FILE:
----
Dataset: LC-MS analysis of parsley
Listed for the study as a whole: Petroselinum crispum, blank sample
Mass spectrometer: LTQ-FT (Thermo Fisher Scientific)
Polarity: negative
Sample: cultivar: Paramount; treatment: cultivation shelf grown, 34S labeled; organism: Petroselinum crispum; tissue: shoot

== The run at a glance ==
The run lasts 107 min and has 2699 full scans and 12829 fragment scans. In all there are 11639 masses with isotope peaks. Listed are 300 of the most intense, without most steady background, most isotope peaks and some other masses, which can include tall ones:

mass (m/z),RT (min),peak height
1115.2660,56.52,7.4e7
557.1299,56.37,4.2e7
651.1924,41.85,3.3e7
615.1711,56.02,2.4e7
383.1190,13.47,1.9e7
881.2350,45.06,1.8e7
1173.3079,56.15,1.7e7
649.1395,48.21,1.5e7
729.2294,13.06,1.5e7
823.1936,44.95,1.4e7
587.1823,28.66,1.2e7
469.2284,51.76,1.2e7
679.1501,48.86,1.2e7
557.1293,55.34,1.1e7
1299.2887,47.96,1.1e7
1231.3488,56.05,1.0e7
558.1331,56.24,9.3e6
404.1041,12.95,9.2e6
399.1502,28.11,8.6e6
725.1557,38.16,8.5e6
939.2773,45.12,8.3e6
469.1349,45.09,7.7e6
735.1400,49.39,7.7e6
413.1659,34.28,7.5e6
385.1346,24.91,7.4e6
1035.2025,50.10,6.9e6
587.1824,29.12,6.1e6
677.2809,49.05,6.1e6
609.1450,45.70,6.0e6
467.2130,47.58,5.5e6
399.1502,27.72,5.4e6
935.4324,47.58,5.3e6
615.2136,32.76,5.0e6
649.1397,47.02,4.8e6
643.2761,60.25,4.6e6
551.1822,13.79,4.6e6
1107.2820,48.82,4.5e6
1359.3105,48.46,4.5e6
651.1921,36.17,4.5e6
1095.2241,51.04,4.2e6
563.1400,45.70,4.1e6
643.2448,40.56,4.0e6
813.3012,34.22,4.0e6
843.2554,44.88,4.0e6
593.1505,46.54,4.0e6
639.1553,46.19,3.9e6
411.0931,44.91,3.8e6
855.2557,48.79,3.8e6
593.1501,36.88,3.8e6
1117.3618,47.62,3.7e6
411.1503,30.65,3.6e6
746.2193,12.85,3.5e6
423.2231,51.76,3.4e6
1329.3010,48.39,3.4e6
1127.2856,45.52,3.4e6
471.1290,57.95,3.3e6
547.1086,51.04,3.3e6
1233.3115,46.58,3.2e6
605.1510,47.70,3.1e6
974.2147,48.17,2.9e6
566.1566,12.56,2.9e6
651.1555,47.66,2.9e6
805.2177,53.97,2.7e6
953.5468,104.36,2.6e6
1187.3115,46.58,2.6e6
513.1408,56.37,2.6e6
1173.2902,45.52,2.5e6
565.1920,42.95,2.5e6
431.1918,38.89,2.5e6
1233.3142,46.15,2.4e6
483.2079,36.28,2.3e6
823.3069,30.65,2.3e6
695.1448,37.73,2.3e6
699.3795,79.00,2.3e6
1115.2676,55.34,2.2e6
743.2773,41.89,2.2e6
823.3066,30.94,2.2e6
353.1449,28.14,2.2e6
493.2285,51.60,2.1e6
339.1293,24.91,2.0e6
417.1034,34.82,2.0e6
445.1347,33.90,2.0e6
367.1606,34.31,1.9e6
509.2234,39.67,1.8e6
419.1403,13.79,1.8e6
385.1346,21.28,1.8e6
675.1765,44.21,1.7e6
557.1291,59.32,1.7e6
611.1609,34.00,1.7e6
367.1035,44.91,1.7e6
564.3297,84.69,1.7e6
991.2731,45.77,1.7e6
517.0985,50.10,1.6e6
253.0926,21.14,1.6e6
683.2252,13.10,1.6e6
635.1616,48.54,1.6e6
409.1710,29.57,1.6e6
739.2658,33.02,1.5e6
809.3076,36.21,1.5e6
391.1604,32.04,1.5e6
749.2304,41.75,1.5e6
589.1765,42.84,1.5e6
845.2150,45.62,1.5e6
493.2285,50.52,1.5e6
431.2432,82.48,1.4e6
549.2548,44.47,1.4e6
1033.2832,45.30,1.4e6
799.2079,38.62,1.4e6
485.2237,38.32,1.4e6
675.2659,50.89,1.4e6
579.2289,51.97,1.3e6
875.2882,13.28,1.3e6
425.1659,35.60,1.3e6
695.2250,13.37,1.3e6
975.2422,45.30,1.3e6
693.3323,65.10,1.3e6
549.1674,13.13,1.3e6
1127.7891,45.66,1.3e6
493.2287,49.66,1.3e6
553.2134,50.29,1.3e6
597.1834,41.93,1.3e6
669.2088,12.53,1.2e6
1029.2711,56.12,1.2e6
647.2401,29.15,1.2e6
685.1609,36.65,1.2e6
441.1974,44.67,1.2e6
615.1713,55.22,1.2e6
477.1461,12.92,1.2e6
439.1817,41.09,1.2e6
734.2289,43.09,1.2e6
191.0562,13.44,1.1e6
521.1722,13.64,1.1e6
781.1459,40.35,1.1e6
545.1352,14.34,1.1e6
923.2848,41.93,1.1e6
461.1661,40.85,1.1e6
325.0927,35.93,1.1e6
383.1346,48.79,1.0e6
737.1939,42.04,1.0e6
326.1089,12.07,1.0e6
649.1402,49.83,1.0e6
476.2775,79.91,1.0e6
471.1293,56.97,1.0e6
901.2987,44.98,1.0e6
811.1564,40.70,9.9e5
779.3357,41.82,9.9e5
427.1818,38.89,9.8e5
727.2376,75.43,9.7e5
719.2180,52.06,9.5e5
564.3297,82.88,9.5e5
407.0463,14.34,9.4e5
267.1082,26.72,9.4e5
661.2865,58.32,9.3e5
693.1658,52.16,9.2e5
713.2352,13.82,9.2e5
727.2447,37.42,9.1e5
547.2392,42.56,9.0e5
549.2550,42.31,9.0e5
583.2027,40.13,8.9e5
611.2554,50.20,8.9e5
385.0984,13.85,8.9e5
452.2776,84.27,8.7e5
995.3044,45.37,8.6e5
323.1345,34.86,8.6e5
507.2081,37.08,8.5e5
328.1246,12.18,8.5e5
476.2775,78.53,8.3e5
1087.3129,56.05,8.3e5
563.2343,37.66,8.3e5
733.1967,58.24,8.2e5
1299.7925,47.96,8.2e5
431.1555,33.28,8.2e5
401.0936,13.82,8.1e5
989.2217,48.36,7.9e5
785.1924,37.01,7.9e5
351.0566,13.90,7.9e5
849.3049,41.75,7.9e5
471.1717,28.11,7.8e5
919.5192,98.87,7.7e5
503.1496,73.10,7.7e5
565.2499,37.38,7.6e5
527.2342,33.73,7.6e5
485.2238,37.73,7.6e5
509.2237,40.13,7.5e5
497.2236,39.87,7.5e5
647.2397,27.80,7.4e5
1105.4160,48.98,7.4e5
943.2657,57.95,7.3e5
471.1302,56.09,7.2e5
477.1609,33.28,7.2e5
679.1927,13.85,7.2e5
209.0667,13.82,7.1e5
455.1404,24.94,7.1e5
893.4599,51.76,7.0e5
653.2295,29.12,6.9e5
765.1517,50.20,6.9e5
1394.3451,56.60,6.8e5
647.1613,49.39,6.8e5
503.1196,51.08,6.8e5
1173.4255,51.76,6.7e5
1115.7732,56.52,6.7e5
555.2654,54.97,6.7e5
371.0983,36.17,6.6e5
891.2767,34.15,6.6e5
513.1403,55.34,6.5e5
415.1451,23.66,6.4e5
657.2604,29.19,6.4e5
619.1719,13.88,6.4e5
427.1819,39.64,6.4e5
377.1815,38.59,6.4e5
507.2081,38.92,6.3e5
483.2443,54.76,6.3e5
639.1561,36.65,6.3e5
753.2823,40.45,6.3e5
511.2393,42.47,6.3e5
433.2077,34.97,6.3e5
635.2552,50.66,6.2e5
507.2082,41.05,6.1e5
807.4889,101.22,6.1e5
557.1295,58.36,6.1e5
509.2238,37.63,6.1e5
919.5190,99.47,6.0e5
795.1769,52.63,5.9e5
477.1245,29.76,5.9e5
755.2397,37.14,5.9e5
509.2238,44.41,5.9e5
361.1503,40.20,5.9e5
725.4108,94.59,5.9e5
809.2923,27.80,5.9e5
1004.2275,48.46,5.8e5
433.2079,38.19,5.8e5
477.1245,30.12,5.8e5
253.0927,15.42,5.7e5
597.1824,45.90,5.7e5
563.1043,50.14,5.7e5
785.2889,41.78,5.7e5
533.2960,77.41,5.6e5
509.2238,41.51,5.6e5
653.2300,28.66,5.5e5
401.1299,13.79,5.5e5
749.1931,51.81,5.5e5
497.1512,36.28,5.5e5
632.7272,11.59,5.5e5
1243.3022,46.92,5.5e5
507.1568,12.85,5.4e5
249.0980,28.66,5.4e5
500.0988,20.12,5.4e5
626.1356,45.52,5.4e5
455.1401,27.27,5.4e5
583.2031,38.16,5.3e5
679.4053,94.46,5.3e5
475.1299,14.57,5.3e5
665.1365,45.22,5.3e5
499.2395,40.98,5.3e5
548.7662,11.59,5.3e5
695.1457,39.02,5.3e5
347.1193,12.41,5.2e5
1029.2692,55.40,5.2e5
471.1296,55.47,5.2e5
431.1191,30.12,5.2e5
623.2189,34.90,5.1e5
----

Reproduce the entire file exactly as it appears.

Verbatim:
Dataset: LC-MS analysis of parsley
Listed for the study as a whole: Petroselinum crispum, blank sample
Mass spectrometer: LTQ-FT (Thermo Fisher Scientific)
Polarity: negative
Sample: cultivar: Paramount; treatment: cultivation shelf grown, 34S labeled; organism: Petroselinum crispum; tissue: shoot

== The run at a glance ==
The run lasts 107 min and has 2699 full scans and 12829 fragment scans. In all there are 11639 masses with isotope peaks. Listed are 300 of the most intense, without most steady background, most isotope peaks and some other masses, which can include tall ones:

mass (m/z),RT (min),peak height
1115.2660,56.52,7.4e7
557.1299,56.37,4.2e7
651.1924,41.85,3.3e7
615.1711,56.02,2.4e7
383.1190,13.47,1.9e7
881.2350,45.06,1.8e7
1173.3079,56.15,1.7e7
649.1395,48.21,1.5e7
729.2294,13.06,1.5e7
823.1936,44.95,1.4e7
587.1823,28.66,1.2e7
469.2284,51.76,1.2e7
679.1501,48.86,1.2e7
557.1293,55.34,1.1e7
1299.2887,47.96,1.1e7
1231.3488,56.05,1.0e7
558.1331,56.24,9.3e6
404.1041,12.95,9.2e6
399.1502,28.11,8.6e6
725.1557,38.16,8.5e6
939.2773,45.12,8.3e6
469.1349,45.09,7.7e6
735.1400,49.39,7.7e6
413.1659,34.28,7.5e6
385.1346,24.91,7.4e6
1035.2025,50.10,6.9e6
587.1824,29.12,6.1e6
677.2809,49.05,6.1e6
609.1450,45.70,6.0e6
467.2130,47.58,5.5e6
399.1502,27.72,5.4e6
935.4324,47.58,5.3e6
615.2136,32.76,5.0e6
649.1397,47.02,4.8e6
643.2761,60.25,4.6e6
551.1822,13.79,4.6e6
1107.2820,48.82,4.5e6
1359.3105,48.46,4.5e6
651.1921,36.17,4.5e6
1095.2241,51.04,4.2e6
563.1400,45.70,4.1e6
643.2448,40.56,4.0e6
813.3012,34.22,4.0e6
843.2554,44.88,4.0e6
593.1505,46.54,4.0e6
639.1553,46.19,3.9e6
411.0931,44.91,3.8e6
855.2557,48.79,3.8e6
593.1501,36.88,3.8e6
1117.3618,47.62,3.7e6
411.1503,30.65,3.6e6
746.2193,12.85,3.5e6
423.2231,51.76,3.4e6
1329.3010,48.39,3.4e6
1127.2856,45.52,3.4e6
471.1290,57.95,3.3e6
547.1086,51.04,3.3e6
1233.3115,46.58,3.2e6
605.1510,47.70,3.1e6
974.2147,48.17,2.9e6
566.1566,12.56,2.9e6
651.1555,47.66,2.9e6
805.2177,53.97,2.7e6
953.5468,104.36,2.6e6
1187.3115,46.58,2.6e6
513.1408,56.37,2.6e6
1173.2902,45.52,2.5e6
565.1920,42.95,2.5e6
431.1918,38.89,2.5e6
1233.3142,46.15,2.4e6
483.2079,36.28,2.3e6
823.3069,30.65,2.3e6
695.1448,37.73,2.3e6
699.3795,79.00,2.3e6
1115.2676,55.34,2.2e6
743.2773,41.89,2.2e6
823.3066,30.94,2.2e6
353.1449,28.14,2.2e6
493.2285,51.60,2.1e6
339.1293,24.91,2.0e6
417.1034,34.82,2.0e6
445.1347,33.90,2.0e6
367.1606,34.31,1.9e6
509.2234,39.67,1.8e6
419.1403,13.79,1.8e6
385.1346,21.28,1.8e6
675.1765,44.21,1.7e6
557.1291,59.32,1.7e6
611.1609,34.00,1.7e6
367.1035,44.91,1.7e6
564.3297,84.69,1.7e6
991.2731,45.77,1.7e6
517.0985,50.10,1.6e6
253.0926,21.14,1.6e6
683.2252,13.10,1.6e6
635.1616,48.54,1.6e6
409.1710,29.57,1.6e6
739.2658,33.02,1.5e6
809.3076,36.21,1.5e6
391.1604,32.04,1.5e6
749.2304,41.75,1.5e6
589.1765,42.84,1.5e6
845.2150,45.62,1.5e6
493.2285,50.52,1.5e6
431.2432,82.48,1.4e6
549.2548,44.47,1.4e6
1033.2832,45.30,1.4e6
799.2079,38.62,1.4e6
485.2237,38.32,1.4e6
675.2659,50.89,1.4e6
579.2289,51.97,1.3e6
875.2882,13.28,1.3e6
425.1659,35.60,1.3e6
695.2250,13.37,1.3e6
975.2422,45.30,1.3e6
693.3323,65.10,1.3e6
549.1674,13.13,1.3e6
1127.7891,45.66,1.3e6
493.2287,49.66,1.3e6
553.2134,50.29,1.3e6
597.1834,41.93,1.3e6
669.2088,12.53,1.2e6
1029.2711,56.12,1.2e6
647.2401,29.15,1.2e6
685.1609,36.65,1.2e6
441.1974,44.67,1.2e6
615.1713,55.22,1.2e6
477.1461,12.92,1.2e6
439.1817,41.09,1.2e6
734.2289,43.09,1.2e6
191.0562,13.44,1.1e6
521.1722,13.64,1.1e6
781.1459,40.35,1.1e6
545.1352,14.34,1.1e6
923.2848,41.93,1.1e6
461.1661,40.85,1.1e6
325.0927,35.93,1.1e6
383.1346,48.79,1.0e6
737.1939,42.04,1.0e6
326.1089,12.07,1.0e6
649.1402,49.83,1.0e6
476.2775,79.91,1.0e6
471.1293,56.97,1.0e6
901.2987,44.98,1.0e6
811.1564,40.70,9.9e5
779.3357,41.82,9.9e5
427.1818,38.89,9.8e5
727.2376,75.43,9.7e5
719.2180,52.06,9.5e5
564.3297,82.88,9.5e5
407.0463,14.34,9.4e5
267.1082,26.72,9.4e5
661.2865,58.32,9.3e5
693.1658,52.16,9.2e5
713.2352,13.82,9.2e5
727.2447,37.42,9.1e5
547.2392,42.56,9.0e5
549.2550,42.31,9.0e5
583.2027,40.13,8.9e5
611.2554,50.20,8.9e5
385.0984,13.85,8.9e5
452.2776,84.27,8.7e5
995.3044,45.37,8.6e5
323.1345,34.86,8.6e5
507.2081,37.08,8.5e5
328.1246,12.18,8.5e5
476.2775,78.53,8.3e5
1087.3129,56.05,8.3e5
563.2343,37.66,8.3e5
733.1967,58.24,8.2e5
1299.7925,47.96,8.2e5
431.1555,33.28,8.2e5
401.0936,13.82,8.1e5
989.2217,48.36,7.9e5
785.1924,37.01,7.9e5
351.0566,13.90,7.9e5
849.3049,41.75,7.9e5
471.1717,28.11,7.8e5
919.5192,98.87,7.7e5
503.1496,73.10,7.7e5
565.2499,37.38,7.6e5
527.2342,33.73,7.6e5
485.2238,37.73,7.6e5
509.2237,40.13,7.5e5
497.2236,39.87,7.5e5
647.2397,27.80,7.4e5
1105.4160,48.98,7.4e5
943.2657,57.95,7.3e5
471.1302,56.09,7.2e5
477.1609,33.28,7.2e5
679.1927,13.85,7.2e5
209.0667,13.82,7.1e5
455.1404,24.94,7.1e5
893.4599,51.76,7.0e5
653.2295,29.12,6.9e5
765.1517,50.20,6.9e5
1394.3451,56.60,6.8e5
647.1613,49.39,6.8e5
503.1196,51.08,6.8e5
1173.4255,51.76,6.7e5
1115.7732,56.52,6.7e5
555.2654,54.97,6.7e5
371.0983,36.17,6.6e5
891.2767,34.15,6.6e5
513.1403,55.34,6.5e5
415.1451,23.66,6.4e5
657.2604,29.19,6.4e5
619.1719,13.88,6.4e5
427.1819,39.64,6.4e5
377.1815,38.59,6.4e5
507.2081,38.92,6.3e5
483.2443,54.76,6.3e5
639.1561,36.65,6.3e5
753.2823,40.45,6.3e5
511.2393,42.47,6.3e5
433.2077,34.97,6.3e5
635.2552,50.66,6.2e5
507.2082,41.05,6.1e5
807.4889,101.22,6.1e5
557.1295,58.36,6.1e5
509.2238,37.63,6.1e5
919.5190,99.47,6.0e5
795.1769,52.63,5.9e5
477.1245,29.76,5.9e5
755.2397,37.14,5.9e5
509.2238,44.41,5.9e5
361.1503,40.20,5.9e5
725.4108,94.59,5.9e5
809.2923,27.80,5.9e5
1004.2275,48.46,5.8e5
433.2079,38.19,5.8e5
477.1245,30.12,5.8e5
253.0927,15.42,5.7e5
597.1824,45.90,5.7e5
563.1043,50.14,5.7e5
785.2889,41.78,5.7e5
533.2960,77.41,5.6e5
509.2238,41.51,5.6e5
653.2300,28.66,5.5e5
401.1299,13.79,5.5e5
749.1931,51.81,5.5e5
497.1512,36.28,5.5e5
632.7272,11.59,5.5e5
1243.3022,46.92,5.5e5
507.1568,12.85,5.4e5
249.0980,28.66,5.4e5
500.0988,20.12,5.4e5
626.1356,45.52,5.4e5
455.1401,27.27,5.4e5
583.2031,38.16,5.3e5
679.4053,94.46,5.3e5
475.1299,14.57,5.3e5
665.1365,45.22,5.3e5
499.2395,40.98,5.3e5
548.7662,11.59,5.3e5
695.1457,39.02,5.3e5
347.1193,12.41,5.2e5
1029.2692,55.40,5.2e5
471.1296,55.47,5.2e5
431.1191,30.12,5.2e5
623.2189,34.90,5.1e5